So far the in-furrow fungicide treatment is holding on really nice. We’ll see if it makes it full season here but so far we’re not seeing much of anything in it. We have a couple of varieties I know are susceptible to gray leaf spot. We did fly fungicide on a couple of varieties last week where we had some disease showing up in the lower canopy. I turned in a couple more fields they should be doing today or tomorrow and the rest we’ll just see what we end up with. There is a little bit of frogeye coming in the beans, but surprisingly we are not seeing much out there.
The corn has amazed me how it has evened up. We had a lot of wet weather early and the low spots looked pretty bad. But looking over the fields, it is amazing how much they recovered and evened out. I wish the beans had a little more size to them. I think the early weather hurt the beans more than the corn. Some of the beans are still stunted.
South of here they have been catching all the rain and they are hurting. There are some fields that look pretty bad with widespread areas of beans dying in the fields.
The weather has been really good. We have had between 5 and 6 inches of rain in the month of July. One stretch got a little heavy there at the middle of the month around the 20th. We had a good chunk of rain at one time over several days. We didn’t have flooding, but it was really close. The rain really greened up the corn and we got haylage squeezed in between the rains. It has been about a week and we are looking for some more rain this Thursday.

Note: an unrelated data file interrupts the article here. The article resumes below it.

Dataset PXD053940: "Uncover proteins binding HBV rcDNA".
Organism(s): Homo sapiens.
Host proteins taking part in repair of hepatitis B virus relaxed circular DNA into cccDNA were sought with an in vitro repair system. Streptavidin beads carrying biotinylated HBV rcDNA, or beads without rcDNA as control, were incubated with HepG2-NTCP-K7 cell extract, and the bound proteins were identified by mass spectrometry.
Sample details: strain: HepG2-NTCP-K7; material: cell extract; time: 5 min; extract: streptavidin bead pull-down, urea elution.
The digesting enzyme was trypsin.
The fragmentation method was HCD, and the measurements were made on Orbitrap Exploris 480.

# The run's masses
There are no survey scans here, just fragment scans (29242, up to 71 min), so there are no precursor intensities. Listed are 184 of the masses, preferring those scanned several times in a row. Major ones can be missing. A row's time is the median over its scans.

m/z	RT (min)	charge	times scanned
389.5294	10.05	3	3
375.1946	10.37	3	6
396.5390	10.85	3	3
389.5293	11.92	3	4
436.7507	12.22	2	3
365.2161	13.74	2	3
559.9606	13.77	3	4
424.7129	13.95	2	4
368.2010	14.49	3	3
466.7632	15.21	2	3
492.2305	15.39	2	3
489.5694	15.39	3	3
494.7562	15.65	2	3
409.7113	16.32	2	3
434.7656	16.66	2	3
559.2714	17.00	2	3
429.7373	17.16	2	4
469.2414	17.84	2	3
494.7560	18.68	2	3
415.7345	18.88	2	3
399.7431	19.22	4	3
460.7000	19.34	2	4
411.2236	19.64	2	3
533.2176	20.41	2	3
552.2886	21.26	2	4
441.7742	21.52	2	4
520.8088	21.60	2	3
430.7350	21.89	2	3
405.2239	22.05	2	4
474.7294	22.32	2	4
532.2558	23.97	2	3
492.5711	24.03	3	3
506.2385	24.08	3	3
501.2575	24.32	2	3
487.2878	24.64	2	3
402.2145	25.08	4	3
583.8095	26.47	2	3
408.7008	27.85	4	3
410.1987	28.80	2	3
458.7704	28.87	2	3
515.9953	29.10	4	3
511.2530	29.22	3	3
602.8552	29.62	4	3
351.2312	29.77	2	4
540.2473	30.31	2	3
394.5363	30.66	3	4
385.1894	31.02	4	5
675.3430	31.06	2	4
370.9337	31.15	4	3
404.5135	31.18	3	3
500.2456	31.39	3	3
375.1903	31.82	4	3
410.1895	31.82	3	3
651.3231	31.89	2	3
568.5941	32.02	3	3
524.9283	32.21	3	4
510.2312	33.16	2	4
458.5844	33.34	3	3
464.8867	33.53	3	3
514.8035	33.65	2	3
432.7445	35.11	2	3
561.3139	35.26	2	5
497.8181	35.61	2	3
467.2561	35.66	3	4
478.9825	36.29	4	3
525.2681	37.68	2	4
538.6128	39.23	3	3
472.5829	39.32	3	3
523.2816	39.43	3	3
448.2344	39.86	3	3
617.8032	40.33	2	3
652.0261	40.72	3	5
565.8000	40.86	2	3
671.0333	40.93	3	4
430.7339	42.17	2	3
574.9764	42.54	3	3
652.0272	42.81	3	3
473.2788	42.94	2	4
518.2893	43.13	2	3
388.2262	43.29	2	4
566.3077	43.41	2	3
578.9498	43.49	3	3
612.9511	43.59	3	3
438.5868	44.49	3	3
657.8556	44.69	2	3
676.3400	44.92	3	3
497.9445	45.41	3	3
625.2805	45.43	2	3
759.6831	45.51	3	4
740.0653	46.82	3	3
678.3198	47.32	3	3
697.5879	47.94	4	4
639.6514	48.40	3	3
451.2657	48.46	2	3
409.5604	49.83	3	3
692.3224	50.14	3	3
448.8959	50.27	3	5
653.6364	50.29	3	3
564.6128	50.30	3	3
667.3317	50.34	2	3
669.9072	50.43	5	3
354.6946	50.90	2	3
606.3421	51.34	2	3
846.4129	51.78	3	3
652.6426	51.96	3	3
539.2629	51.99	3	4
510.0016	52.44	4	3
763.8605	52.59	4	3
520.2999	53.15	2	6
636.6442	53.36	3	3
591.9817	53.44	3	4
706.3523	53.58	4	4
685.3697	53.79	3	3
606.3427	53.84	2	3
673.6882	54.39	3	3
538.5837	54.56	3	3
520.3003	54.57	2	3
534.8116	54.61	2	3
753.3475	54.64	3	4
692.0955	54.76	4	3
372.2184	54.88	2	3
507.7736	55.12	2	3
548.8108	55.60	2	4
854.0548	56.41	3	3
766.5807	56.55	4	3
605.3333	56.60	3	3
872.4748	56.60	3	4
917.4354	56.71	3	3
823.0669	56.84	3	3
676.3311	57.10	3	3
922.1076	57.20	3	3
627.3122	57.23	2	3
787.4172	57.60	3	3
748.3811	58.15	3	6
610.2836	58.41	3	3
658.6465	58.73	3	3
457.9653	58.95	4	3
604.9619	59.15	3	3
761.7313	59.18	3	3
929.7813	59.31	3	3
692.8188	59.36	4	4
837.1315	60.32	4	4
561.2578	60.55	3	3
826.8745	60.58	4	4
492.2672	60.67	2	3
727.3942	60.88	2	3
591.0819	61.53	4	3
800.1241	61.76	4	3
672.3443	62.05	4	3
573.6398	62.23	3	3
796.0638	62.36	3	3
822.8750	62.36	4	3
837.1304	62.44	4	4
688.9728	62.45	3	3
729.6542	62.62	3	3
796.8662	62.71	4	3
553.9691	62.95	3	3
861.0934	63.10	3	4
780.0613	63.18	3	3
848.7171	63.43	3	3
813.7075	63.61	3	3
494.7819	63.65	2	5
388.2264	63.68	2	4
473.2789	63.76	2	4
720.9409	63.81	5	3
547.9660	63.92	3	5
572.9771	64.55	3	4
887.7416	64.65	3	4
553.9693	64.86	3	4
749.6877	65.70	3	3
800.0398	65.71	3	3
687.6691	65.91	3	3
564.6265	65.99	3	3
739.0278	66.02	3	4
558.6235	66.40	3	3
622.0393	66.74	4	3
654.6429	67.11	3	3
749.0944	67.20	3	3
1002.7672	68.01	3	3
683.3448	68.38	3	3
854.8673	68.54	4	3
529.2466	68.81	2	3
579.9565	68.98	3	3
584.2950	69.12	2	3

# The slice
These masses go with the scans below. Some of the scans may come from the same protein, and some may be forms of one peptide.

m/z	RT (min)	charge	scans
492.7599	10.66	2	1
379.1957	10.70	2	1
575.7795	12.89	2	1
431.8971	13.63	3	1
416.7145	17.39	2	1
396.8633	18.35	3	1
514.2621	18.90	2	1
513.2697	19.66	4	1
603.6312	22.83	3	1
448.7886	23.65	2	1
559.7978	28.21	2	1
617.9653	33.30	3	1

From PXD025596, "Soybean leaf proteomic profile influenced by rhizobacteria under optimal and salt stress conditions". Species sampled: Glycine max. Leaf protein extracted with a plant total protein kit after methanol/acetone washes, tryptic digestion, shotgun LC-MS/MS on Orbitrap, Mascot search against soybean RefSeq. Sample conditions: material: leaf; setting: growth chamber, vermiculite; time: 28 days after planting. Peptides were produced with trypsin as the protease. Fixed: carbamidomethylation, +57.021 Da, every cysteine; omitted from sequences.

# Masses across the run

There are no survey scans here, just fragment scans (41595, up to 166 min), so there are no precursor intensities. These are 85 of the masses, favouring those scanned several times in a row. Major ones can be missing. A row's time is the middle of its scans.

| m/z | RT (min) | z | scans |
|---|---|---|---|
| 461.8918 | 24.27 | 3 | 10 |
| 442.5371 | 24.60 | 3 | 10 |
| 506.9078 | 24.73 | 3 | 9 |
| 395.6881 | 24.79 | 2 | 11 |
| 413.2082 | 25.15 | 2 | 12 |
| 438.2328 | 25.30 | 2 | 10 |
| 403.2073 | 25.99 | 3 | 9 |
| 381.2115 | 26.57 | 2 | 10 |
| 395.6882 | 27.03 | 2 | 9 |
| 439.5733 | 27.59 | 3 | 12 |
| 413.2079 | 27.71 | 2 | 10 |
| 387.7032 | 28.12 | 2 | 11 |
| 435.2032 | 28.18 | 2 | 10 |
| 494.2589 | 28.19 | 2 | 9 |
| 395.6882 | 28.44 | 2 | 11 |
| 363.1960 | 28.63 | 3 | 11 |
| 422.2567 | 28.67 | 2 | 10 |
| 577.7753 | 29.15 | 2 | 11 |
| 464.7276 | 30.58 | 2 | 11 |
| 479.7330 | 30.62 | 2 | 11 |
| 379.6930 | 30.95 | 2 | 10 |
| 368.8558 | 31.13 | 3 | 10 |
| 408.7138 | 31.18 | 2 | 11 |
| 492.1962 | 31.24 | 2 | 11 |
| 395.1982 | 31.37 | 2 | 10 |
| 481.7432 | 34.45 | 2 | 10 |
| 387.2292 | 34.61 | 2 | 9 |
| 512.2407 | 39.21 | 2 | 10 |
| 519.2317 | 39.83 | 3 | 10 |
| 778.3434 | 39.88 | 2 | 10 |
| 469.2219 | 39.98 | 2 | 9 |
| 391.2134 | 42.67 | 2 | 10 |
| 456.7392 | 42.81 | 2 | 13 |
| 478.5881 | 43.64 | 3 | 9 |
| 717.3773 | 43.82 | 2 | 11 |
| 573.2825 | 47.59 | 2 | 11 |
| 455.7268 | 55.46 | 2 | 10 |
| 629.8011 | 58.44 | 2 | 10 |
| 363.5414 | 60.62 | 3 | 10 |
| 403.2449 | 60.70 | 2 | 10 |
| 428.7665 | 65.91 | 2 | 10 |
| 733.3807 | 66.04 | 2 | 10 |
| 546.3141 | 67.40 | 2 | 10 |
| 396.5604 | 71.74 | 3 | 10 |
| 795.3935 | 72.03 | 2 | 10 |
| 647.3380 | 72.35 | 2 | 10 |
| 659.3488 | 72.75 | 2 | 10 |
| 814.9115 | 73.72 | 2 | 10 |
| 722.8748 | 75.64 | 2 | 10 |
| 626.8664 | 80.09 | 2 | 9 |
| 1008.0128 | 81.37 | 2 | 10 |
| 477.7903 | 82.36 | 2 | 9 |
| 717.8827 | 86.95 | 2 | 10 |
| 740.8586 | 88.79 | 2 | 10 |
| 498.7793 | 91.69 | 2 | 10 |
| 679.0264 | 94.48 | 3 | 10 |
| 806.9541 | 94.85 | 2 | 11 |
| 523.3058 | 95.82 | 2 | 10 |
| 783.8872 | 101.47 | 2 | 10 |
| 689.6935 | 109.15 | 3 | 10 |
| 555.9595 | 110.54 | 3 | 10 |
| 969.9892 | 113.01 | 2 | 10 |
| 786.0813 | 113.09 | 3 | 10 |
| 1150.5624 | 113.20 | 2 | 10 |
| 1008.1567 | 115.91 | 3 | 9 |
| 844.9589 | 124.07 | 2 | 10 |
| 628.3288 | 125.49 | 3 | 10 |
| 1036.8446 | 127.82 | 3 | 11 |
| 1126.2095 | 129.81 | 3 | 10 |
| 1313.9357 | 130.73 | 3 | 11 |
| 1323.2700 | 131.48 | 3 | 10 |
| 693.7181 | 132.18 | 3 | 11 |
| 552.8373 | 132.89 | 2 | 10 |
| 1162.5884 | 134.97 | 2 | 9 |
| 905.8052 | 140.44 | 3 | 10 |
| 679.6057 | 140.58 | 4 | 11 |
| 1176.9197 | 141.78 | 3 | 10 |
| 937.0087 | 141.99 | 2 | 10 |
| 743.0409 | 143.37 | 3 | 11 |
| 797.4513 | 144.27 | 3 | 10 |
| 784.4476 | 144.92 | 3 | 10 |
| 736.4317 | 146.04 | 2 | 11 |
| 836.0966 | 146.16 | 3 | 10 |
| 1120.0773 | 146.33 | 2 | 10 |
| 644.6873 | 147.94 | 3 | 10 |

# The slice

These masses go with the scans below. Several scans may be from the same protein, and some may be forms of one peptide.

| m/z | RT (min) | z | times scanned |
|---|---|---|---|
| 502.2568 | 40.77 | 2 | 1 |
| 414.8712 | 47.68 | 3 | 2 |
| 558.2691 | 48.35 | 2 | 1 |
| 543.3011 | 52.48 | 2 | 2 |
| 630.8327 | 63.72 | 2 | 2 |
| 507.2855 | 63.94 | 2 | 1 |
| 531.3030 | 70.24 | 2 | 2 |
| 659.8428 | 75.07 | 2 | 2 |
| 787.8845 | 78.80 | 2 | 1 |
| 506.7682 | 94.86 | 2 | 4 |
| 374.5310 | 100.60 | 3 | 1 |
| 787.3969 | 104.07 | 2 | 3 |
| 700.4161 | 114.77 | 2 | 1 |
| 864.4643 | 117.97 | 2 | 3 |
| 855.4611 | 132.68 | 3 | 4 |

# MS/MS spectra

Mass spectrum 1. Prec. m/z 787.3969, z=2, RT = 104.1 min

We watched the rains really closely. We started mowing hay on a Monday. It got rained on and we mowed more on Tuesday. We started chopping Tuesday afternoon and we finished Wednesday. We just got the bunk covered and it let loose with another thunderstorm. We’ll take some second cutting off new seedings this week and we should be able to get five cuttings off the haylage this year. The rain after third cutting should really help things.